One week after the start of “Operation Brother’s Keeper,” the IDF Spokesperson’s Unit arranged an opportunity for the Israeli press just in time for the newspapers’ weekend editions: an opportunity to report from the front lines. Journalists were invited to join military units operating in the Palestinian Authority and to cover the operation to eliminate Hamas infrastructure and the search for the three kidnapped Israelis from up close.
This system, embedded journalism, was the in the past the subject of criticism when the American army made wide use of it during its invasion of Iraq in 2003. The American army continues to use it today in its war in Afghanistan. Coincidentally, criticism of embedded journalism resurfaced last week, just a short time after the three Israeli teens were kidnapped from a hitchhiking post in Gush Etzion, this time in an op-ed by Chelsea Manning (formerly Bradley Manning, who was responsible for leaking the WikiLeaks documents, and who was sentenced to 35 years in prison).
In the op-ed, which was published in the New York Times, Manning wrote about the negative consequences of embedded journalism. Firstly, she wrote, journalists who request to be embedded in a military unity are scrupulously vetted by military officials. Journalists who the army expects to provide “favorable” coverage are given preferential treatment. At the end of the process, those who are chosen must sign a document, according to which the army can cancel their embedding at will. “Reporters naturally fear having their access terminated, so they tend to avoid controversial reporting that could raise red flags,” Manning argues. According to her, the framework for embedding journalists often times results in flattery of senior decision makers. As a result, the American people’s access to the facts was seriously harmed.
Israeli daily Israel Hayom normally describes IDF soldiers as “our troops,” even when one of their reporters isn’t embedded with them. The separation between the newspaper and the state, between civil society and the army does not exist in its pages. Embedding “our reporters” with “our troops” is a no-brainer.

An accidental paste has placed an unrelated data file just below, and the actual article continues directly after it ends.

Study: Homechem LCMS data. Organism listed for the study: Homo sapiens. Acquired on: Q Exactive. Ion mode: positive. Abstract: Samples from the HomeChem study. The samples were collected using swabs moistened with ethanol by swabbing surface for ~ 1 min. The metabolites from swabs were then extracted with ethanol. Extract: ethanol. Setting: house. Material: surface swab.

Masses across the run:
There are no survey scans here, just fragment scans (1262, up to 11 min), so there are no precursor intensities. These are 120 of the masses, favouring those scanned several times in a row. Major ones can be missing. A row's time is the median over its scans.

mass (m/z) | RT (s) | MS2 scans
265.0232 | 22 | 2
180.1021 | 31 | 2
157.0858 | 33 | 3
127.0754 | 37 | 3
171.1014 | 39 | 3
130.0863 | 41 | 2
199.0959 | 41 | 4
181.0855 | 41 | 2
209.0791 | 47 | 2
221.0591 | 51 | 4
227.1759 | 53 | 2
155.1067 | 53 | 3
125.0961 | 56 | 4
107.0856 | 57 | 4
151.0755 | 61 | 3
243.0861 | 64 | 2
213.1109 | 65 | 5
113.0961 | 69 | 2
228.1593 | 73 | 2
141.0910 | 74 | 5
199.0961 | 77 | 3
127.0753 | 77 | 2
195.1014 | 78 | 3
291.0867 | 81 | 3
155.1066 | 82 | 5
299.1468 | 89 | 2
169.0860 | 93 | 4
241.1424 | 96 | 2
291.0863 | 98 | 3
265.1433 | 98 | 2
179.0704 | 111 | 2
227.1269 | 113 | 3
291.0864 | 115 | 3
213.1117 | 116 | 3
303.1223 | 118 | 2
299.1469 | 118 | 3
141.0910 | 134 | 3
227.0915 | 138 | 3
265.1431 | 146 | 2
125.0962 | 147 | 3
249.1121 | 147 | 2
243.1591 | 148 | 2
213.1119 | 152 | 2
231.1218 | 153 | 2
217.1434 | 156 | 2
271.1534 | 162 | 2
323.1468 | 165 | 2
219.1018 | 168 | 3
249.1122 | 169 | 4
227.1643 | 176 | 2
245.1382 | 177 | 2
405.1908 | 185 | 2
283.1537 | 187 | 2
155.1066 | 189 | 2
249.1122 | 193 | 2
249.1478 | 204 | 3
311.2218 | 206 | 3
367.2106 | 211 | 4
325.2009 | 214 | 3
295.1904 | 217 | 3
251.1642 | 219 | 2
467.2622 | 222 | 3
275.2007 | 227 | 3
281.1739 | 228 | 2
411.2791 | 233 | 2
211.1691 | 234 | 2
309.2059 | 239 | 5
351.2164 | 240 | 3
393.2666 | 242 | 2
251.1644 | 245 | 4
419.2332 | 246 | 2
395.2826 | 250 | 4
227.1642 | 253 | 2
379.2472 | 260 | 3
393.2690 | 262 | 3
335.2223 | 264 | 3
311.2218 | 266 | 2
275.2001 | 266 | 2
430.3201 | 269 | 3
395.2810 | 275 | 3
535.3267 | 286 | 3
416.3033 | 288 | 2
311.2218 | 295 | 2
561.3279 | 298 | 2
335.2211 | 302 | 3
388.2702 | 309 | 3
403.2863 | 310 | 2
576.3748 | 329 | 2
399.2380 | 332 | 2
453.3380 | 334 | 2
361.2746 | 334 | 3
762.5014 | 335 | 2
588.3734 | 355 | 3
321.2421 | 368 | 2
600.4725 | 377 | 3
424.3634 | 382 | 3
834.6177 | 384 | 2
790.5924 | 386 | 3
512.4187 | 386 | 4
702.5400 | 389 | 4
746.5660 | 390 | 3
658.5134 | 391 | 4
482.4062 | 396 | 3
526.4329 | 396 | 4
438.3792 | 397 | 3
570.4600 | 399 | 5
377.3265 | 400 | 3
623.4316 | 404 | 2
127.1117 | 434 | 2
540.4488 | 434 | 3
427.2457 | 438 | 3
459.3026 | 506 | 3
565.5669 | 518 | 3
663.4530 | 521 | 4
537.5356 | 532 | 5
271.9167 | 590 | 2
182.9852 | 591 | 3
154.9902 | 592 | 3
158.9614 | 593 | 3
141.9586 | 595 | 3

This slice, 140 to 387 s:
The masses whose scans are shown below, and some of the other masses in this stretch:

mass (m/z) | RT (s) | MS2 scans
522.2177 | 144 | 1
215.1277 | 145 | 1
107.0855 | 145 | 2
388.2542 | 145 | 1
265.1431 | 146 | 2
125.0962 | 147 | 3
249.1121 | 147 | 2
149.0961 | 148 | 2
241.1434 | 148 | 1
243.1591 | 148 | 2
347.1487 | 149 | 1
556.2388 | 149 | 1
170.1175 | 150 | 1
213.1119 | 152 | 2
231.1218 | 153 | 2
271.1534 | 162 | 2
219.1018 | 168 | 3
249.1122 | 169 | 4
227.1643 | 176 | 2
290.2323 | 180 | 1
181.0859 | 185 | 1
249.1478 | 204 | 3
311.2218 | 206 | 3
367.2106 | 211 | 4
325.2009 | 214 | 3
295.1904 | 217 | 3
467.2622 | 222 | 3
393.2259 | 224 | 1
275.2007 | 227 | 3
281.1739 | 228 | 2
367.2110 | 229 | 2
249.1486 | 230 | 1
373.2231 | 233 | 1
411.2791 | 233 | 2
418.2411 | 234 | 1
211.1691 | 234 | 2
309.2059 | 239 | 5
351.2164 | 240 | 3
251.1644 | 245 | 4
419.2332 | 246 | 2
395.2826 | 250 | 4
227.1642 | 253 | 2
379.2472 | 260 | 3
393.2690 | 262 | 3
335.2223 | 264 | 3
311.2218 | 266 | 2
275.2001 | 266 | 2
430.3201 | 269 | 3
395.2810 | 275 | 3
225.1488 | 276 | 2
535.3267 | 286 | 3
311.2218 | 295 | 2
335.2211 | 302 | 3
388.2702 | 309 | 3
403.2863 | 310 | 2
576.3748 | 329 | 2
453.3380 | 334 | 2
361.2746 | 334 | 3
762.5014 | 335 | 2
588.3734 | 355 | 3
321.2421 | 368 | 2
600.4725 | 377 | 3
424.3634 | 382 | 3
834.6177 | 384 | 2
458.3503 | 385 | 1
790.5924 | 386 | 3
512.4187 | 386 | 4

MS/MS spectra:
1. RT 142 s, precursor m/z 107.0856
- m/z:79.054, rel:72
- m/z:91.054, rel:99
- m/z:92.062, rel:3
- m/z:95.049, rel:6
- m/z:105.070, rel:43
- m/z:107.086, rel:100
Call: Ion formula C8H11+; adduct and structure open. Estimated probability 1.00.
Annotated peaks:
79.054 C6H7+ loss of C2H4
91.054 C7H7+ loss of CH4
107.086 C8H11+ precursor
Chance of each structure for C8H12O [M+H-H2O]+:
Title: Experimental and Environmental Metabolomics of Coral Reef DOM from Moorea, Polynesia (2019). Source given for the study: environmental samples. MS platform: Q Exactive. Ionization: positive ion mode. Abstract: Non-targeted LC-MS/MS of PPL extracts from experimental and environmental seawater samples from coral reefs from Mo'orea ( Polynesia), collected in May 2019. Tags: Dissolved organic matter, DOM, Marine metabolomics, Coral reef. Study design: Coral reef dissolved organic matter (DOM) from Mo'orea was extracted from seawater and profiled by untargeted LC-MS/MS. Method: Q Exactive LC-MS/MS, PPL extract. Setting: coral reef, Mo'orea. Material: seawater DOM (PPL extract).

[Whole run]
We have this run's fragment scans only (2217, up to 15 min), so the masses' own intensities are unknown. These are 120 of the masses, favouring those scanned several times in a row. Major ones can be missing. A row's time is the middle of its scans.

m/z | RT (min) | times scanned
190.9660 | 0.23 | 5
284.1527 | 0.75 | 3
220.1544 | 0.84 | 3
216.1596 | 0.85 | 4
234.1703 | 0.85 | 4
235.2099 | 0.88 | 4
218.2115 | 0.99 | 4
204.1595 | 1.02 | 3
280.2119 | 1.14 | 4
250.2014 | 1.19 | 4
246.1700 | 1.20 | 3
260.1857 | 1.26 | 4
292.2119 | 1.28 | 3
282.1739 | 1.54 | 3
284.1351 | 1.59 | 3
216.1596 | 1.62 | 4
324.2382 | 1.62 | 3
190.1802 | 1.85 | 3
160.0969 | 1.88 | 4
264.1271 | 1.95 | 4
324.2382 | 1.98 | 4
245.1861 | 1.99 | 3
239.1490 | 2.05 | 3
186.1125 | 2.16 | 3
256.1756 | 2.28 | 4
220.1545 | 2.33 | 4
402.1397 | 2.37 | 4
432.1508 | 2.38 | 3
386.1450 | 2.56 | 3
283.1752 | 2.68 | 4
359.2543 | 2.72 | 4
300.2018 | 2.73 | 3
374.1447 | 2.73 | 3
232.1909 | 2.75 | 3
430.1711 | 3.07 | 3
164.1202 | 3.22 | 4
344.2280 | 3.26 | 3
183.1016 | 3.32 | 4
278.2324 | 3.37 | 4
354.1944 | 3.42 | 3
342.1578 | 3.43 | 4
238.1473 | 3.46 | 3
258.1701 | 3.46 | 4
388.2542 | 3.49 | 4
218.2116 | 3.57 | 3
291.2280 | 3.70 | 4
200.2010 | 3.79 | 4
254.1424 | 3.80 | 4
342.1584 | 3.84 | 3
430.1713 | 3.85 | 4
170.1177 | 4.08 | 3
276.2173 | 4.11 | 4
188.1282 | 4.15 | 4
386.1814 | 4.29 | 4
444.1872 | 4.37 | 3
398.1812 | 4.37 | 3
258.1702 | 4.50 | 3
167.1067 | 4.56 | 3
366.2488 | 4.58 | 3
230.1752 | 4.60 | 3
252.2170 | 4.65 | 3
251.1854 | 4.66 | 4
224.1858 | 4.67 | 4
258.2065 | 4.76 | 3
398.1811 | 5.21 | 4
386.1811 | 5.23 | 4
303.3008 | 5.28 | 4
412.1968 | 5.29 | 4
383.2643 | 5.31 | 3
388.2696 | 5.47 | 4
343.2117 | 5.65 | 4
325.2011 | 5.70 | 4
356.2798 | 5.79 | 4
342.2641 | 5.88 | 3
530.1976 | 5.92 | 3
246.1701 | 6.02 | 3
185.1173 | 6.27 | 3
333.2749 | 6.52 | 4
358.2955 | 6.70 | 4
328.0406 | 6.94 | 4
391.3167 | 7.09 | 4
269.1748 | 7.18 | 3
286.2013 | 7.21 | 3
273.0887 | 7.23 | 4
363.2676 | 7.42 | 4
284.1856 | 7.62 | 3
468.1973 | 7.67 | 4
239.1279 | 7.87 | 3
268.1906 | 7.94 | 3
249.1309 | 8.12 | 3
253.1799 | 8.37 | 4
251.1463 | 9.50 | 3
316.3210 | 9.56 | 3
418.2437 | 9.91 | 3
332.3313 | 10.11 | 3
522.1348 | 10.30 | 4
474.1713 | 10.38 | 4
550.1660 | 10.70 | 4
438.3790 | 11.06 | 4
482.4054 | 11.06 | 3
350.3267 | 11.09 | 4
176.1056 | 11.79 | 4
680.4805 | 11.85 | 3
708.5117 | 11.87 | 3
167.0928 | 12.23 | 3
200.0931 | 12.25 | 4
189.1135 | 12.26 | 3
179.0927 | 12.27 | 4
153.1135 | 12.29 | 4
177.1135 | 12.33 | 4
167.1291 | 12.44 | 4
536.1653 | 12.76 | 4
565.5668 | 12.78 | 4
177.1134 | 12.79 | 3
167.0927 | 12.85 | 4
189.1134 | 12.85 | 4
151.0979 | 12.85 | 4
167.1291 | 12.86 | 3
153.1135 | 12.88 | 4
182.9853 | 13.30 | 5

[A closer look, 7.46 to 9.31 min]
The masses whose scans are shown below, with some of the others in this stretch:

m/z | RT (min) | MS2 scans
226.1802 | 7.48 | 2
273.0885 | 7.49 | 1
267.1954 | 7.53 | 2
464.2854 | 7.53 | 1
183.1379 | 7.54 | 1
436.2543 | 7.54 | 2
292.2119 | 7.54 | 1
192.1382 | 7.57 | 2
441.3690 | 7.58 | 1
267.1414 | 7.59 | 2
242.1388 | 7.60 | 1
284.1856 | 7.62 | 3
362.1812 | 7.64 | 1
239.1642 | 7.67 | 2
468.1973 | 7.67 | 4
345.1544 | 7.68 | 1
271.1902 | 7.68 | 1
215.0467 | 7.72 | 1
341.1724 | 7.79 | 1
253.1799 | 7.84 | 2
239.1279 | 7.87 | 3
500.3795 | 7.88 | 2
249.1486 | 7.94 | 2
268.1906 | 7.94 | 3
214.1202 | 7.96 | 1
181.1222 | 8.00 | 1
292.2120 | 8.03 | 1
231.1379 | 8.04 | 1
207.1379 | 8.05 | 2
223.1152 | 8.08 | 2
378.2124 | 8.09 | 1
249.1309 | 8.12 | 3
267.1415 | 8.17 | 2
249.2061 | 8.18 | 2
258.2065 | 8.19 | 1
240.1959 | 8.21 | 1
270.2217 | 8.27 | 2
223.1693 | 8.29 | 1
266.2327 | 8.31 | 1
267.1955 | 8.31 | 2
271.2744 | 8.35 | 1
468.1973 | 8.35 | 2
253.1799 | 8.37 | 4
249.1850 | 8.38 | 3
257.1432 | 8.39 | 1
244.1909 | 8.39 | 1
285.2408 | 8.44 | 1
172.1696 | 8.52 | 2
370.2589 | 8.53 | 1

Indeed, Israel Hayom military correspondent Lilach Shoval, who spent the night between last Wednesday and Thursday with Binyamin Brigade Commander Col. Yossi Pinto, returned with an article that the IDF Spokesperson can be proud of. First she reports on the IDF’s raid at Birzeit University, near Ramallah. In a genuinely serious tone, she writes: “after a brief search, the troops find a great bounty: dozens of green Hamas flags, a Qassam rocket made of plastic, and pictures of martyrs and terrorists.”
Throughout her time with the IDF soldiers Shoval also surveyed the work of reporters who were not embedded with army units. “While [they were] loading up their bounty next to the gate at two in the morning, Palestinian reporters and photographers arrived and wanted to cover the IDF raid on the Hamas stronghold in the university,” she writes. “The troops become tense, and they prevent the journalists from entering the [area] and interfering with their operation. The others, standing to the side, object to the way the soldiers are acting, and a verbal confrontation takes place between the two sides.”